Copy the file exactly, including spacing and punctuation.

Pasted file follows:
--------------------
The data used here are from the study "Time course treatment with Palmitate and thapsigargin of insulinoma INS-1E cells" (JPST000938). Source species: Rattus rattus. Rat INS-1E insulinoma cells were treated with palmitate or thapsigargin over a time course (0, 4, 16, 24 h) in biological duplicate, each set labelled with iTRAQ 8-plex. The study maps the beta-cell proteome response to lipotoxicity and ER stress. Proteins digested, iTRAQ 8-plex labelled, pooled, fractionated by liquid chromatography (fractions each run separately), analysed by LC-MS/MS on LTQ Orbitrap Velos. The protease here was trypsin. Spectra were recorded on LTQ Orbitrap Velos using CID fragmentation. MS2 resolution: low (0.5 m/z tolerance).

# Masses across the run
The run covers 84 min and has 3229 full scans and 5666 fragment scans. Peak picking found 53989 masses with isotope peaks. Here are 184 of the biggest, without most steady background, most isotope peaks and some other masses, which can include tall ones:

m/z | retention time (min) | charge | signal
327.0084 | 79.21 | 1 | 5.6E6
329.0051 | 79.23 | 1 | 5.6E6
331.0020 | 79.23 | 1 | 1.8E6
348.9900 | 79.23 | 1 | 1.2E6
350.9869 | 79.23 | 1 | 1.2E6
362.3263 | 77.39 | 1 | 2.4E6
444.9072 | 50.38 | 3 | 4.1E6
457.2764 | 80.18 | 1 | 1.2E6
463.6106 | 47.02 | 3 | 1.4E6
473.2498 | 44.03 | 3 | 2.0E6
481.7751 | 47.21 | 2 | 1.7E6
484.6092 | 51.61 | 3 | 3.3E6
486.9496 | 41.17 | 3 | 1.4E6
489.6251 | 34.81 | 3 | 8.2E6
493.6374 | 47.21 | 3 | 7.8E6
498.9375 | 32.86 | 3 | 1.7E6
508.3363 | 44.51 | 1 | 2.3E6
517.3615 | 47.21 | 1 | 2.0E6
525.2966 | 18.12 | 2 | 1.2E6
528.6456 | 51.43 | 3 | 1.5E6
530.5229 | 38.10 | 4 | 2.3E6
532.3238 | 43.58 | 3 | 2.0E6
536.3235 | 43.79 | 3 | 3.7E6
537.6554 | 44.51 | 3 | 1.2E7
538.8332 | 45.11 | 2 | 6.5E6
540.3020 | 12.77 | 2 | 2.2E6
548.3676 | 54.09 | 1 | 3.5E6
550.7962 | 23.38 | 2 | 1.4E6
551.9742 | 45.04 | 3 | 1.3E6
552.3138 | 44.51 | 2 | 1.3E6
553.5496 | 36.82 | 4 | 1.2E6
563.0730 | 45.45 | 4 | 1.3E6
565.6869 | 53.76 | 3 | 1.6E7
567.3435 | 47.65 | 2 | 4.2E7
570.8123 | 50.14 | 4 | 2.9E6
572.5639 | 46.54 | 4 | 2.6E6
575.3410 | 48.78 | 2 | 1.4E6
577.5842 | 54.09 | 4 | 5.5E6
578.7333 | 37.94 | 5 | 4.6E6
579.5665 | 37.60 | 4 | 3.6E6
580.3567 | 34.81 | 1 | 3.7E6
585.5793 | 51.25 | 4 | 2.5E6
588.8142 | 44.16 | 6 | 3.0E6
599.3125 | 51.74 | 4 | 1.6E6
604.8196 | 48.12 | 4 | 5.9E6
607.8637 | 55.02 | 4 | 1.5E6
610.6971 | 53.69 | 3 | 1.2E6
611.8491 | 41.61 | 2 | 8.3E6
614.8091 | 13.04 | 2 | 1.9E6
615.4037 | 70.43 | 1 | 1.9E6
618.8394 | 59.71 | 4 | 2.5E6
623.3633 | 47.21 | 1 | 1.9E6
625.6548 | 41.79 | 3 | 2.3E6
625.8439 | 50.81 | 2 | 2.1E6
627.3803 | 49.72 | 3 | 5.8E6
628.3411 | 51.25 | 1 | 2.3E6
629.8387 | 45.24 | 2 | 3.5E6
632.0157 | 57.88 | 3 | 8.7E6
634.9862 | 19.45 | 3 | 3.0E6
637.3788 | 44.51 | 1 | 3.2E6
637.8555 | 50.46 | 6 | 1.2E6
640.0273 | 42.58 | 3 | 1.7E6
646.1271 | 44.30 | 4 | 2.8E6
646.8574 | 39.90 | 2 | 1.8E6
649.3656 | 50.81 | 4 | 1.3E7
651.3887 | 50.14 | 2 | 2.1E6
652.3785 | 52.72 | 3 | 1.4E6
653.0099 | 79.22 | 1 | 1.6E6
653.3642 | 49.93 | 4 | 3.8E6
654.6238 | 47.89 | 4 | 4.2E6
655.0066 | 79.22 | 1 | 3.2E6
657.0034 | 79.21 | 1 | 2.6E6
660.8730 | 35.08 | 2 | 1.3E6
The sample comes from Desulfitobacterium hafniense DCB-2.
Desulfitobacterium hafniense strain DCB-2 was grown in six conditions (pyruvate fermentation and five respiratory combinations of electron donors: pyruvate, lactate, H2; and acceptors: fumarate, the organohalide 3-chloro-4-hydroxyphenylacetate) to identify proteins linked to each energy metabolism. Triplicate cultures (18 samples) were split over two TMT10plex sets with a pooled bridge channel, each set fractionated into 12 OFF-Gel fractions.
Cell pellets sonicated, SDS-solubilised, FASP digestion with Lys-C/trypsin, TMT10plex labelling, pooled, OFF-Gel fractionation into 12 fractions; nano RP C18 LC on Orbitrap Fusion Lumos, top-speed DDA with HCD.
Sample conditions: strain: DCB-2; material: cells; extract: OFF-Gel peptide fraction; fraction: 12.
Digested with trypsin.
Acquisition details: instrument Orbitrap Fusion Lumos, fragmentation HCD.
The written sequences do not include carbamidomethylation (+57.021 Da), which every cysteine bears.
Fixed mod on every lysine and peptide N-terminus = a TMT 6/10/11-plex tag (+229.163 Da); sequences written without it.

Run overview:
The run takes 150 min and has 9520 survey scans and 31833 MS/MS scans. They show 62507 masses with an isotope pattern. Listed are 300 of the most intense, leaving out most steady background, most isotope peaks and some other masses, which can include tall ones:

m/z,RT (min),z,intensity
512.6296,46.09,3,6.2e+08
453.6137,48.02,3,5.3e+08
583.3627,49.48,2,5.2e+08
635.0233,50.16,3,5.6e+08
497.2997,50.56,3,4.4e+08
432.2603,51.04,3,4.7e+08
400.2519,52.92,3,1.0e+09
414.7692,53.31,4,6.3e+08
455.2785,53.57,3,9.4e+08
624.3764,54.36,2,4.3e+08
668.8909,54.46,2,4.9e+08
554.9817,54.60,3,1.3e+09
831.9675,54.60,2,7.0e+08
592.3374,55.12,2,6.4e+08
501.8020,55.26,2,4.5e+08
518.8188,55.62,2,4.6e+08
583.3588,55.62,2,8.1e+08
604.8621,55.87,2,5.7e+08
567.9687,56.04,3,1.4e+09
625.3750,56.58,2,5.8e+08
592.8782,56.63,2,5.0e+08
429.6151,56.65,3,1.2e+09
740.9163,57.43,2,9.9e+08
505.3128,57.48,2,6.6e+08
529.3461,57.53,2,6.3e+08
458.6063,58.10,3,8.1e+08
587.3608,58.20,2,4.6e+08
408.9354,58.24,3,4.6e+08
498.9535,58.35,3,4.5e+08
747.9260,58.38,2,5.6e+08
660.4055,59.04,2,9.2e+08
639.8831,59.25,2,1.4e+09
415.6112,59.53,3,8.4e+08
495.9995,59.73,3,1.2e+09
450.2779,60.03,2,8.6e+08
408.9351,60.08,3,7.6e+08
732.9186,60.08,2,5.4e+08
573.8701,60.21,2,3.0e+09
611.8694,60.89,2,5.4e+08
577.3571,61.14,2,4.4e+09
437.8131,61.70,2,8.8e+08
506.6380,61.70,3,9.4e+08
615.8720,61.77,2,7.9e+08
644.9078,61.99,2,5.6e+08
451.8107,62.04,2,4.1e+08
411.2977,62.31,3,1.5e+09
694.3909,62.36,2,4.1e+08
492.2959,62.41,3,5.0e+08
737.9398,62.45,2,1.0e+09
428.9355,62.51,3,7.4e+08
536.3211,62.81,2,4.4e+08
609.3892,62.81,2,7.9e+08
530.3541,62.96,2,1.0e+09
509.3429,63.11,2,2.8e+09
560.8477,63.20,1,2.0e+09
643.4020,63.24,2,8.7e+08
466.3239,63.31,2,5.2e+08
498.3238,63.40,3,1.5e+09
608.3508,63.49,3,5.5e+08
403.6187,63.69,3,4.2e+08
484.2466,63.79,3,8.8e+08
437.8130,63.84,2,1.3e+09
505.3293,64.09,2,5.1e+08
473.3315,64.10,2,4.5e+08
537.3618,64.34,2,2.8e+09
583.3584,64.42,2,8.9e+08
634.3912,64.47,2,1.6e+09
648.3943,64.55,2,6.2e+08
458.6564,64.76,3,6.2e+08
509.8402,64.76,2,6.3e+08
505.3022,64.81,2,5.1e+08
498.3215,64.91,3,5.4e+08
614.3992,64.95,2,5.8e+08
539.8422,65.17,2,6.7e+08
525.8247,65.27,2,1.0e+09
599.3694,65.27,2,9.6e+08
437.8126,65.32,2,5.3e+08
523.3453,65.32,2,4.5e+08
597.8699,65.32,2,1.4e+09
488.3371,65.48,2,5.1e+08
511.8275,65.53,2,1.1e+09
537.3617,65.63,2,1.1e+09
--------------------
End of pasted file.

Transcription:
The data used here are from the study "Time course treatment with Palmitate and thapsigargin of insulinoma INS-1E cells" (JPST000938). Source species: Rattus rattus. Rat INS-1E insulinoma cells were treated with palmitate or thapsigargin over a time course (0, 4, 16, 24 h) in biological duplicate, each set labelled with iTRAQ 8-plex. The study maps the beta-cell proteome response to lipotoxicity and ER stress. Proteins digested, iTRAQ 8-plex labelled, pooled, fractionated by liquid chromatography (fractions each run separately), analysed by LC-MS/MS on LTQ Orbitrap Velos. The protease here was trypsin. Spectra were recorded on LTQ Orbitrap Velos using CID fragmentation. MS2 resolution: low (0.5 m/z tolerance).

# Masses across the run
The run covers 84 min and has 3229 full scans and 5666 fragment scans. Peak picking found 53989 masses with isotope peaks. Here are 184 of the biggest, without most steady background, most isotope peaks and some other masses, which can include tall ones:

m/z | retention time (min) | charge | signal
327.0084 | 79.21 | 1 | 5.6E6
329.0051 | 79.23 | 1 | 5.6E6
331.0020 | 79.23 | 1 | 1.8E6
348.9900 | 79.23 | 1 | 1.2E6
350.9869 | 79.23 | 1 | 1.2E6
362.3263 | 77.39 | 1 | 2.4E6
444.9072 | 50.38 | 3 | 4.1E6
457.2764 | 80.18 | 1 | 1.2E6
463.6106 | 47.02 | 3 | 1.4E6
473.2498 | 44.03 | 3 | 2.0E6
481.7751 | 47.21 | 2 | 1.7E6
484.6092 | 51.61 | 3 | 3.3E6
486.9496 | 41.17 | 3 | 1.4E6
489.6251 | 34.81 | 3 | 8.2E6
493.6374 | 47.21 | 3 | 7.8E6
498.9375 | 32.86 | 3 | 1.7E6
508.3363 | 44.51 | 1 | 2.3E6
517.3615 | 47.21 | 1 | 2.0E6
525.2966 | 18.12 | 2 | 1.2E6
528.6456 | 51.43 | 3 | 1.5E6
530.5229 | 38.10 | 4 | 2.3E6
532.3238 | 43.58 | 3 | 2.0E6
536.3235 | 43.79 | 3 | 3.7E6
537.6554 | 44.51 | 3 | 1.2E7
538.8332 | 45.11 | 2 | 6.5E6
540.3020 | 12.77 | 2 | 2.2E6
548.3676 | 54.09 | 1 | 3.5E6
550.7962 | 23.38 | 2 | 1.4E6
551.9742 | 45.04 | 3 | 1.3E6
552.3138 | 44.51 | 2 | 1.3E6
553.5496 | 36.82 | 4 | 1.2E6
563.0730 | 45.45 | 4 | 1.3E6
565.6869 | 53.76 | 3 | 1.6E7
567.3435 | 47.65 | 2 | 4.2E7
570.8123 | 50.14 | 4 | 2.9E6
572.5639 | 46.54 | 4 | 2.6E6
575.3410 | 48.78 | 2 | 1.4E6
577.5842 | 54.09 | 4 | 5.5E6
578.7333 | 37.94 | 5 | 4.6E6
579.5665 | 37.60 | 4 | 3.6E6
580.3567 | 34.81 | 1 | 3.7E6
585.5793 | 51.25 | 4 | 2.5E6
588.8142 | 44.16 | 6 | 3.0E6
599.3125 | 51.74 | 4 | 1.6E6
604.8196 | 48.12 | 4 | 5.9E6
607.8637 | 55.02 | 4 | 1.5E6
610.6971 | 53.69 | 3 | 1.2E6
611.8491 | 41.61 | 2 | 8.3E6
614.8091 | 13.04 | 2 | 1.9E6
615.4037 | 70.43 | 1 | 1.9E6
618.8394 | 59.71 | 4 | 2.5E6
623.3633 | 47.21 | 1 | 1.9E6
625.6548 | 41.79 | 3 | 2.3E6
625.8439 | 50.81 | 2 | 2.1E6
627.3803 | 49.72 | 3 | 5.8E6
628.3411 | 51.25 | 1 | 2.3E6
629.8387 | 45.24 | 2 | 3.5E6
632.0157 | 57.88 | 3 | 8.7E6
634.9862 | 19.45 | 3 | 3.0E6
637.3788 | 44.51 | 1 | 3.2E6
637.8555 | 50.46 | 6 | 1.2E6
640.0273 | 42.58 | 3 | 1.7E6
646.1271 | 44.30 | 4 | 2.8E6
646.8574 | 39.90 | 2 | 1.8E6
649.3656 | 50.81 | 4 | 1.3E7
651.3887 | 50.14 | 2 | 2.1E6
652.3785 | 52.72 | 3 | 1.4E6
653.0099 | 79.22 | 1 | 1.6E6
653.3642 | 49.93 | 4 | 3.8E6
654.6238 | 47.89 | 4 | 4.2E6
655.0066 | 79.22 | 1 | 3.2E6
657.0034 | 79.21 | 1 | 2.6E6
660.8730 | 35.08 | 2 | 1.3E6
The sample comes from Desulfitobacterium hafniense DCB-2.
Desulfitobacterium hafniense strain DCB-2 was grown in six conditions (pyruvate fermentation and five respiratory combinations of electron donors: pyruvate, lactate, H2; and acceptors: fumarate, the organohalide 3-chloro-4-hydroxyphenylacetate) to identify proteins linked to each energy metabolism. Triplicate cultures (18 samples) were split over two TMT10plex sets with a pooled bridge channel, each set fractionated into 12 OFF-Gel fractions.
Cell pellets sonicated, SDS-solubilised, FASP digestion with Lys-C/trypsin, TMT10plex labelling, pooled, OFF-Gel fractionation into 12 fractions; nano RP C18 LC on Orbitrap Fusion Lumos, top-speed DDA with HCD.
Sample conditions: strain: DCB-2; material: cells; extract: OFF-Gel peptide fraction; fraction: 12.
Digested with trypsin.
Acquisition details: instrument Orbitrap Fusion Lumos, fragmentation HCD.
The written sequences do not include carbamidomethylation (+57.021 Da), which every cysteine bears.
Fixed mod on every lysine and peptide N-terminus = a TMT 6/10/11-plex tag (+229.163 Da); sequences written without it.

Run overview:
The run takes 150 min and has 9520 survey scans and 31833 MS/MS scans. They show 62507 masses with an isotope pattern. Listed are 300 of the most intense, leaving out most steady background, most isotope peaks and some other masses, which can include tall ones:

m/z,RT (min),z,intensity
512.6296,46.09,3,6.2e+08
453.6137,48.02,3,5.3e+08
583.3627,49.48,2,5.2e+08
635.0233,50.16,3,5.6e+08
497.2997,50.56,3,4.4e+08
432.2603,51.04,3,4.7e+08
400.2519,52.92,3,1.0e+09
414.7692,53.31,4,6.3e+08
455.2785,53.57,3,9.4e+08
624.3764,54.36,2,4.3e+08
668.8909,54.46,2,4.9e+08
554.9817,54.60,3,1.3e+09
831.9675,54.60,2,7.0e+08
592.3374,55.12,2,6.4e+08
501.8020,55.26,2,4.5e+08
518.8188,55.62,2,4.6e+08
583.3588,55.62,2,8.1e+08
604.8621,55.87,2,5.7e+08
567.9687,56.04,3,1.4e+09
625.3750,56.58,2,5.8e+08
592.8782,56.63,2,5.0e+08
429.6151,56.65,3,1.2e+09
740.9163,57.43,2,9.9e+08
505.3128,57.48,2,6.6e+08
529.3461,57.53,2,6.3e+08
458.6063,58.10,3,8.1e+08
587.3608,58.20,2,4.6e+08
408.9354,58.24,3,4.6e+08
498.9535,58.35,3,4.5e+08
747.9260,58.38,2,5.6e+08
660.4055,59.04,2,9.2e+08
639.8831,59.25,2,1.4e+09
415.6112,59.53,3,8.4e+08
495.9995,59.73,3,1.2e+09
450.2779,60.03,2,8.6e+08
408.9351,60.08,3,7.6e+08
732.9186,60.08,2,5.4e+08
573.8701,60.21,2,3.0e+09
611.8694,60.89,2,5.4e+08
577.3571,61.14,2,4.4e+09
437.8131,61.70,2,8.8e+08
506.6380,61.70,3,9.4e+08
615.8720,61.77,2,7.9e+08
644.9078,61.99,2,5.6e+08
451.8107,62.04,2,4.1e+08
411.2977,62.31,3,1.5e+09
694.3909,62.36,2,4.1e+08
492.2959,62.41,3,5.0e+08
737.9398,62.45,2,1.0e+09
428.9355,62.51,3,7.4e+08
536.3211,62.81,2,4.4e+08
609.3892,62.81,2,7.9e+08
530.3541,62.96,2,1.0e+09
509.3429,63.11,2,2.8e+09
560.8477,63.20,1,2.0e+09
643.4020,63.24,2,8.7e+08
466.3239,63.31,2,5.2e+08
498.3238,63.40,3,1.5e+09
608.3508,63.49,3,5.5e+08
403.6187,63.69,3,4.2e+08
484.2466,63.79,3,8.8e+08
437.8130,63.84,2,1.3e+09
505.3293,64.09,2,5.1e+08
473.3315,64.10,2,4.5e+08
537.3618,64.34,2,2.8e+09
583.3584,64.42,2,8.9e+08
634.3912,64.47,2,1.6e+09
648.3943,64.55,2,6.2e+08
458.6564,64.76,3,6.2e+08
509.8402,64.76,2,6.3e+08
505.3022,64.81,2,5.1e+08
498.3215,64.91,3,5.4e+08
614.3992,64.95,2,5.8e+08
539.8422,65.17,2,6.7e+08
525.8247,65.27,2,1.0e+09
599.3694,65.27,2,9.6e+08
437.8126,65.32,2,5.3e+08
523.3453,65.32,2,4.5e+08
597.8699,65.32,2,1.4e+09
488.3371,65.48,2,5.1e+08
511.8275,65.53,2,1.1e+09
537.3617,65.63,2,1.1e+09